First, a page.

New gastrointestinal research, treatment of digestive diseases, and clinical practice management will be the focus of the American College of Gastroenterology (ACG) 2012 Annual Scientific Meeting and Postgraduate Course. The event is expected to host more than 5000 gastroenterologists at the Venetian Resort in Las Vegas, Nevada.

This year's meeting attracted a record 2007 submitted abstracts and will include 1659 posters and 67 oral presentations. The high number of submitted abstracts came as a bit of a surprise to meeting organizers.

"I'd like to think it's because the science overall at the American College of Gastroenterology is getting better, so we're attracting [a lot of] people," Jonathan A. Leighton, MD, chair of the educational affairs committee for the American College of Gastroenterology and professor of medicine at Mayo Clinic in Phoenix, Arizona, told Medscape Medical News.

Conference highlights will include new technologies for treating conditions such as gastroesophageal reflux, irritable bowel syndrome, and gastroparesis.

Several studies will concentrate on the differences between black and white patients with inflammatory bowel disease and specifically Crohn's disease. They will provide clinicians with new insight on how racial disparities involving disease characteristics, infliximab use, and fistulizing Crohn's disease may affect their patients.

Other studies focus on Clostridium difficile. One study retrospectively analyzed the changing epidemiologic trends of patients with C difficile–associated diarrhea who were admitted to an acute care hospital, and another tracked outcomes of infection in children hospitalized with C difficile infections.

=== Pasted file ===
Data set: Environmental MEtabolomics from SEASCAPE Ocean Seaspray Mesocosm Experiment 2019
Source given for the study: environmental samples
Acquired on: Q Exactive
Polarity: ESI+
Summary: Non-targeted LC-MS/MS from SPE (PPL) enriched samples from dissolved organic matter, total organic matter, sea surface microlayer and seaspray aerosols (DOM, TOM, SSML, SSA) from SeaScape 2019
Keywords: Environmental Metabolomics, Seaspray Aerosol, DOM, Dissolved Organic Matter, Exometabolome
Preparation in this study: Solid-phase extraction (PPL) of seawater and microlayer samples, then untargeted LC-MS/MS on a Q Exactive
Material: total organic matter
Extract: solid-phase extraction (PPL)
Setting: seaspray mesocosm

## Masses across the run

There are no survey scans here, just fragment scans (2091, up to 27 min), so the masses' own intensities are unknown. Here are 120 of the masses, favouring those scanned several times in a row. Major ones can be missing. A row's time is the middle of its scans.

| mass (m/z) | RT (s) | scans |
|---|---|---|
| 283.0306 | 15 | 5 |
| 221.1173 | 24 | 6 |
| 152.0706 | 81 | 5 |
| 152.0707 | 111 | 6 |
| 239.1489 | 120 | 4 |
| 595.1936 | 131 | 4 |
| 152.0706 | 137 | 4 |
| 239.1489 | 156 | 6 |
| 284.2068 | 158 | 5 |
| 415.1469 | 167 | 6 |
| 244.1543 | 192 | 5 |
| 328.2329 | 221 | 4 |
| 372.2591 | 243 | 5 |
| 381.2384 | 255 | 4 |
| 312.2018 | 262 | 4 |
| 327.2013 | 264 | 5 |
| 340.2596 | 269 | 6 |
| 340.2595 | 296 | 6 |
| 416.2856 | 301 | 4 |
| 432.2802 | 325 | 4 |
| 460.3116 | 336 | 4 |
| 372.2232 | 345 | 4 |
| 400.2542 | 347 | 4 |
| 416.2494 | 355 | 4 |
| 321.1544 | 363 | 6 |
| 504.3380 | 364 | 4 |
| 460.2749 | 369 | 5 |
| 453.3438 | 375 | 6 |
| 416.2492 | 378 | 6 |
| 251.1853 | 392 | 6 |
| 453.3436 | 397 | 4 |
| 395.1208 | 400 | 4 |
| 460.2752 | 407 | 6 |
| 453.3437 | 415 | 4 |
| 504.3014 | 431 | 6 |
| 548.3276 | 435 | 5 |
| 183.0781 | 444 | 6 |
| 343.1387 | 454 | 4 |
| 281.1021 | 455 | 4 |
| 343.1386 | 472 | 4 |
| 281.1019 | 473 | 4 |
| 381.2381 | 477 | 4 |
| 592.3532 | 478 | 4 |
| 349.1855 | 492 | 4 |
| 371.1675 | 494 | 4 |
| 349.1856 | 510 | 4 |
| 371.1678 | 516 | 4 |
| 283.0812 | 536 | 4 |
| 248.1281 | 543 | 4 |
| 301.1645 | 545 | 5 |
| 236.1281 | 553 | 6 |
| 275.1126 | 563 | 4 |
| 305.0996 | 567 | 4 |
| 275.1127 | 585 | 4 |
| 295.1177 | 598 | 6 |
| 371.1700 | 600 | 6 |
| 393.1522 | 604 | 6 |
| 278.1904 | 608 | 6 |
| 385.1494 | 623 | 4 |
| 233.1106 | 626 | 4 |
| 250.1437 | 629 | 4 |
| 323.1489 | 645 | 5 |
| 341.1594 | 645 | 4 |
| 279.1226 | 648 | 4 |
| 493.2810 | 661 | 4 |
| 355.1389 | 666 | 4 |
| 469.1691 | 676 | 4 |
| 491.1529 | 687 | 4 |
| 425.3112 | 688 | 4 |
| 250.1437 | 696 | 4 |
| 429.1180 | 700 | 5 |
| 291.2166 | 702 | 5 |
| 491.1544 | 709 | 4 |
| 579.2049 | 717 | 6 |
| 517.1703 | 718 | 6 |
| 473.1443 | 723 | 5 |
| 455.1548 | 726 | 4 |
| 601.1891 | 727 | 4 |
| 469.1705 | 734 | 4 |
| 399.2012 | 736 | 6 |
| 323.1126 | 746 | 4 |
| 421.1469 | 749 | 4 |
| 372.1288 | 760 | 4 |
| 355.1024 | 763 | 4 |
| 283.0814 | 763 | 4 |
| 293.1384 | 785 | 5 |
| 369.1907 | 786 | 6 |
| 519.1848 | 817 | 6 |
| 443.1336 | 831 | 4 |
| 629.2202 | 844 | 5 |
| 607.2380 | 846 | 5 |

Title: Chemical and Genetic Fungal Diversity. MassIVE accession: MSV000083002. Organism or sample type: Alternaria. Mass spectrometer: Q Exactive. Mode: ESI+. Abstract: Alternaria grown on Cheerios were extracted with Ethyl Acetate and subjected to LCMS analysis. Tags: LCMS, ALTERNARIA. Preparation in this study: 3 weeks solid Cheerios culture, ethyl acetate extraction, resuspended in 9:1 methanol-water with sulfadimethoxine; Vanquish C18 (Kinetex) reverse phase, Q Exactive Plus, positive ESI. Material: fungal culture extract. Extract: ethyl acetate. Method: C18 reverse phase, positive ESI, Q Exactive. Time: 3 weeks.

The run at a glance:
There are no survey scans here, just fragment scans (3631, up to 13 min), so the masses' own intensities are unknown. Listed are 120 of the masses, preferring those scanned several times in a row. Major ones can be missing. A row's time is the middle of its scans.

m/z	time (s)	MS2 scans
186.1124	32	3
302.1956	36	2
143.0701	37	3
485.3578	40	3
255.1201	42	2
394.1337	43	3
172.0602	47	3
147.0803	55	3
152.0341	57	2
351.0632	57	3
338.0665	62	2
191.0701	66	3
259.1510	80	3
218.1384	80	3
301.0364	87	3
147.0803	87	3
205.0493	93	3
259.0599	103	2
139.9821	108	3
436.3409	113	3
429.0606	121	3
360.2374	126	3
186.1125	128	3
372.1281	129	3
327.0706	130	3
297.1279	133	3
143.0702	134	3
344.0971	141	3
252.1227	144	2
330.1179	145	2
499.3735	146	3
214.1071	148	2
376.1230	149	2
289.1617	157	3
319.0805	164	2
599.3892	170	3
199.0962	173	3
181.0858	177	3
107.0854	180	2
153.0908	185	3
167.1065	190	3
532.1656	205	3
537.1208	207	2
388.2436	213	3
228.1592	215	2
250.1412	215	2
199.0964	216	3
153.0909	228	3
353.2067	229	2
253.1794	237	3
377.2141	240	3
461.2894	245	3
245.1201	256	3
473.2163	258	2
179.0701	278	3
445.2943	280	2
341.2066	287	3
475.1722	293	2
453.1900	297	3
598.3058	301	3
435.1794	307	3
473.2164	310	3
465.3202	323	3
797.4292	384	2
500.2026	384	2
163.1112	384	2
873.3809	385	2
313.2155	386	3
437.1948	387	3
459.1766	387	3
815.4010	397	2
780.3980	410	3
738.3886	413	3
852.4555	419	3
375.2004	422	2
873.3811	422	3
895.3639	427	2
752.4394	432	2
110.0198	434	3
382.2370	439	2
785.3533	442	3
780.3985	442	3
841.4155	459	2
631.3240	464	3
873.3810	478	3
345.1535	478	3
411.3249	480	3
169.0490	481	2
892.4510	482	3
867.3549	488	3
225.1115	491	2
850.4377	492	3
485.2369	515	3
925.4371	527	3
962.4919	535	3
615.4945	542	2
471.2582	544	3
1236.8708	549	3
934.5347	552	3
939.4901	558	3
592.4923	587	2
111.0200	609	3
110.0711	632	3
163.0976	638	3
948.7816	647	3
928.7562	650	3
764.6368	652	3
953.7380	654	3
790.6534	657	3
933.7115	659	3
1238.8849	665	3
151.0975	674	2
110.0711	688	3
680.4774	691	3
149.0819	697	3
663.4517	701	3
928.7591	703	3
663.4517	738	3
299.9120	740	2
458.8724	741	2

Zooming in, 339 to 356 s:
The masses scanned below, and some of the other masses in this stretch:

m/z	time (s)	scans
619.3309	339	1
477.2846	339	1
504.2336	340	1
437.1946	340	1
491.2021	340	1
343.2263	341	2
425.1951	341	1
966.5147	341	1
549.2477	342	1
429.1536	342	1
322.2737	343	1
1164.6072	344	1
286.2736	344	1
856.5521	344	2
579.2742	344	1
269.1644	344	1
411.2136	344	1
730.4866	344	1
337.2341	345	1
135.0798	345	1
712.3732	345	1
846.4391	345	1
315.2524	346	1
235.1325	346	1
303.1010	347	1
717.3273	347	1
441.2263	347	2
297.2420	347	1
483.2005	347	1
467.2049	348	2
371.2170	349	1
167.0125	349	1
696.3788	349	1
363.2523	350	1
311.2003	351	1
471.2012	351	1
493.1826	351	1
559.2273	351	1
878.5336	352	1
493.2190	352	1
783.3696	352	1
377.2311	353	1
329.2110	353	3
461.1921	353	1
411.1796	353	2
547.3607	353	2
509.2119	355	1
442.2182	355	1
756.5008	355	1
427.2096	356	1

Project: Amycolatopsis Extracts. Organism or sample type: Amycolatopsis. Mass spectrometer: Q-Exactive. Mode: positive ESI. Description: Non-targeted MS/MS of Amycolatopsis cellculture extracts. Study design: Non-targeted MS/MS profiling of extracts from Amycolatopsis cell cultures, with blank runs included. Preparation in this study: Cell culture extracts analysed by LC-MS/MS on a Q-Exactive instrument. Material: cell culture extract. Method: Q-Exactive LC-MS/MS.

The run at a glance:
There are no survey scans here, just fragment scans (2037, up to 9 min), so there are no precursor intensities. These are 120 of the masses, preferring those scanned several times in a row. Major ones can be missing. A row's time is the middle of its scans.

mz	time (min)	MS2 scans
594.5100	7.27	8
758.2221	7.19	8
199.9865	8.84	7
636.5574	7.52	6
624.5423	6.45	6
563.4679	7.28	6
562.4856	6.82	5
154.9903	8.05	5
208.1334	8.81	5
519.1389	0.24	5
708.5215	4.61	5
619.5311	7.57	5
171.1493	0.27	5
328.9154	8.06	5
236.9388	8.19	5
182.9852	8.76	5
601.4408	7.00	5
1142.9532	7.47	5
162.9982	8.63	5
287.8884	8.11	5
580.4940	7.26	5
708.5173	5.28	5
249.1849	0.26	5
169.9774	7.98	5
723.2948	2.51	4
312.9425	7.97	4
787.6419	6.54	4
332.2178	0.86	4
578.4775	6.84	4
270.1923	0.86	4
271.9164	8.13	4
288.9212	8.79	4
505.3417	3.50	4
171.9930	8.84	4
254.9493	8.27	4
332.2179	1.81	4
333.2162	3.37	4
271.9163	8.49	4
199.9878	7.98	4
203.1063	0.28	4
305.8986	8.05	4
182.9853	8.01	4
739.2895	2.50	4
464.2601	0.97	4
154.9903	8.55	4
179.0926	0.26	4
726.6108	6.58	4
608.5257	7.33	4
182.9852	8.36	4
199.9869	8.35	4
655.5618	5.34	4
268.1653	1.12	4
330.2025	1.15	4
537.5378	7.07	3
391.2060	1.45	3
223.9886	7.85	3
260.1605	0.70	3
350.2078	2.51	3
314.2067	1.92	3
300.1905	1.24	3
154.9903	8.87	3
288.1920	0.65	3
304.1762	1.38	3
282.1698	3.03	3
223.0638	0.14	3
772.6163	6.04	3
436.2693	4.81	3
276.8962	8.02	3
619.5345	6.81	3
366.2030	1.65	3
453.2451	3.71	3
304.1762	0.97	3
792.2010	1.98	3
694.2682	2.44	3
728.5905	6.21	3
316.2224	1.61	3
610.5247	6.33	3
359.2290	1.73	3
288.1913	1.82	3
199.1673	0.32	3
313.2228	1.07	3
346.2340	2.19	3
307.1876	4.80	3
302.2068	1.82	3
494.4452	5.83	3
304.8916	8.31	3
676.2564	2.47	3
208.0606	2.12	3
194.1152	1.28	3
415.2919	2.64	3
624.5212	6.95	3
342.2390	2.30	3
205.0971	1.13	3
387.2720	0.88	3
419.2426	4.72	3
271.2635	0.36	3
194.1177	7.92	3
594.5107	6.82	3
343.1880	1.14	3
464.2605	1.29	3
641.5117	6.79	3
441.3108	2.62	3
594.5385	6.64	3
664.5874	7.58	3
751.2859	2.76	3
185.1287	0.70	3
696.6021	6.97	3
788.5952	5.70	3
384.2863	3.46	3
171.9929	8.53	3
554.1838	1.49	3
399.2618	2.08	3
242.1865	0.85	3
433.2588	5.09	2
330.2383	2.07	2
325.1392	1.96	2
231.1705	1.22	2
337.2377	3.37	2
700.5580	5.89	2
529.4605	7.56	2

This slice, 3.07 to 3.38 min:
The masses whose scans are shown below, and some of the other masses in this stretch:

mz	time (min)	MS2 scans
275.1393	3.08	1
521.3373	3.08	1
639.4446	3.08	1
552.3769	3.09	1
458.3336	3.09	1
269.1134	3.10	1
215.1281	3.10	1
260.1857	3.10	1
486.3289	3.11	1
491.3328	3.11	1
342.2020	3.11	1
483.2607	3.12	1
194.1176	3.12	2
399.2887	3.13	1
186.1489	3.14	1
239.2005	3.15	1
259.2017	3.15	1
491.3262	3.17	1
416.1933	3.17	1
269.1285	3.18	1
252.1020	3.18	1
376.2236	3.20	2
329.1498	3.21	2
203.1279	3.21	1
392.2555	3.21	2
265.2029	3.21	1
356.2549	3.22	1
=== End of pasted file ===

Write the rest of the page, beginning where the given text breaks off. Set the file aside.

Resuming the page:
The American Journal of Gastroenterology lecture will also feature C difficile, as Lawrence J. Brandt, MD, professor of medicine and of surgery at Albert Einstein College of Medicine and chief of gastroenterology at Montefiore Medical Center, both in New York City, will discuss a new procedure using fecal transplantation to treat persistent C difficile infections. Fecal transplantation "has gotten a lot of attention in the last couple of years," said Dr. Leighton.

In another important study, researchers analyzed data from the Nationwide Inpatient Sample to determine the incidence, mortality, and resource utilization for upper gastrointestinal bleeding in a nationally representative database.

Researchers will also be reporting new results on esophageal and colorectal cancer, including a metaanalysis of clinical studies exploring the cancer prevention effects of statins and a study of the effects of osteoporosis drugs on esophageal cancer risk.

In colorectal cancer, research highlights will include a study of chronic constipation and risk for colorectal cancer and benign neoplasms. Other research attempted to identify the risk for colorectal cancer after diagnosis of endometrial cancers. An additional study was the first population-based assessment of the risk for colorectal cancer in extended family members of patients with colorectal cancer.

The conference will also feature a number of case reports, including 2 that investigate the effects of noncompliance with vitamin and mineral supplementation protocols after bariatric surgery. Another case report looked at a little-known but costly effect of marijuana use.

All told, the conference promises to be a thorough overview of a field that continues to evolve. "We always try to make sure we hit the hot topics," said Dr. Leighton.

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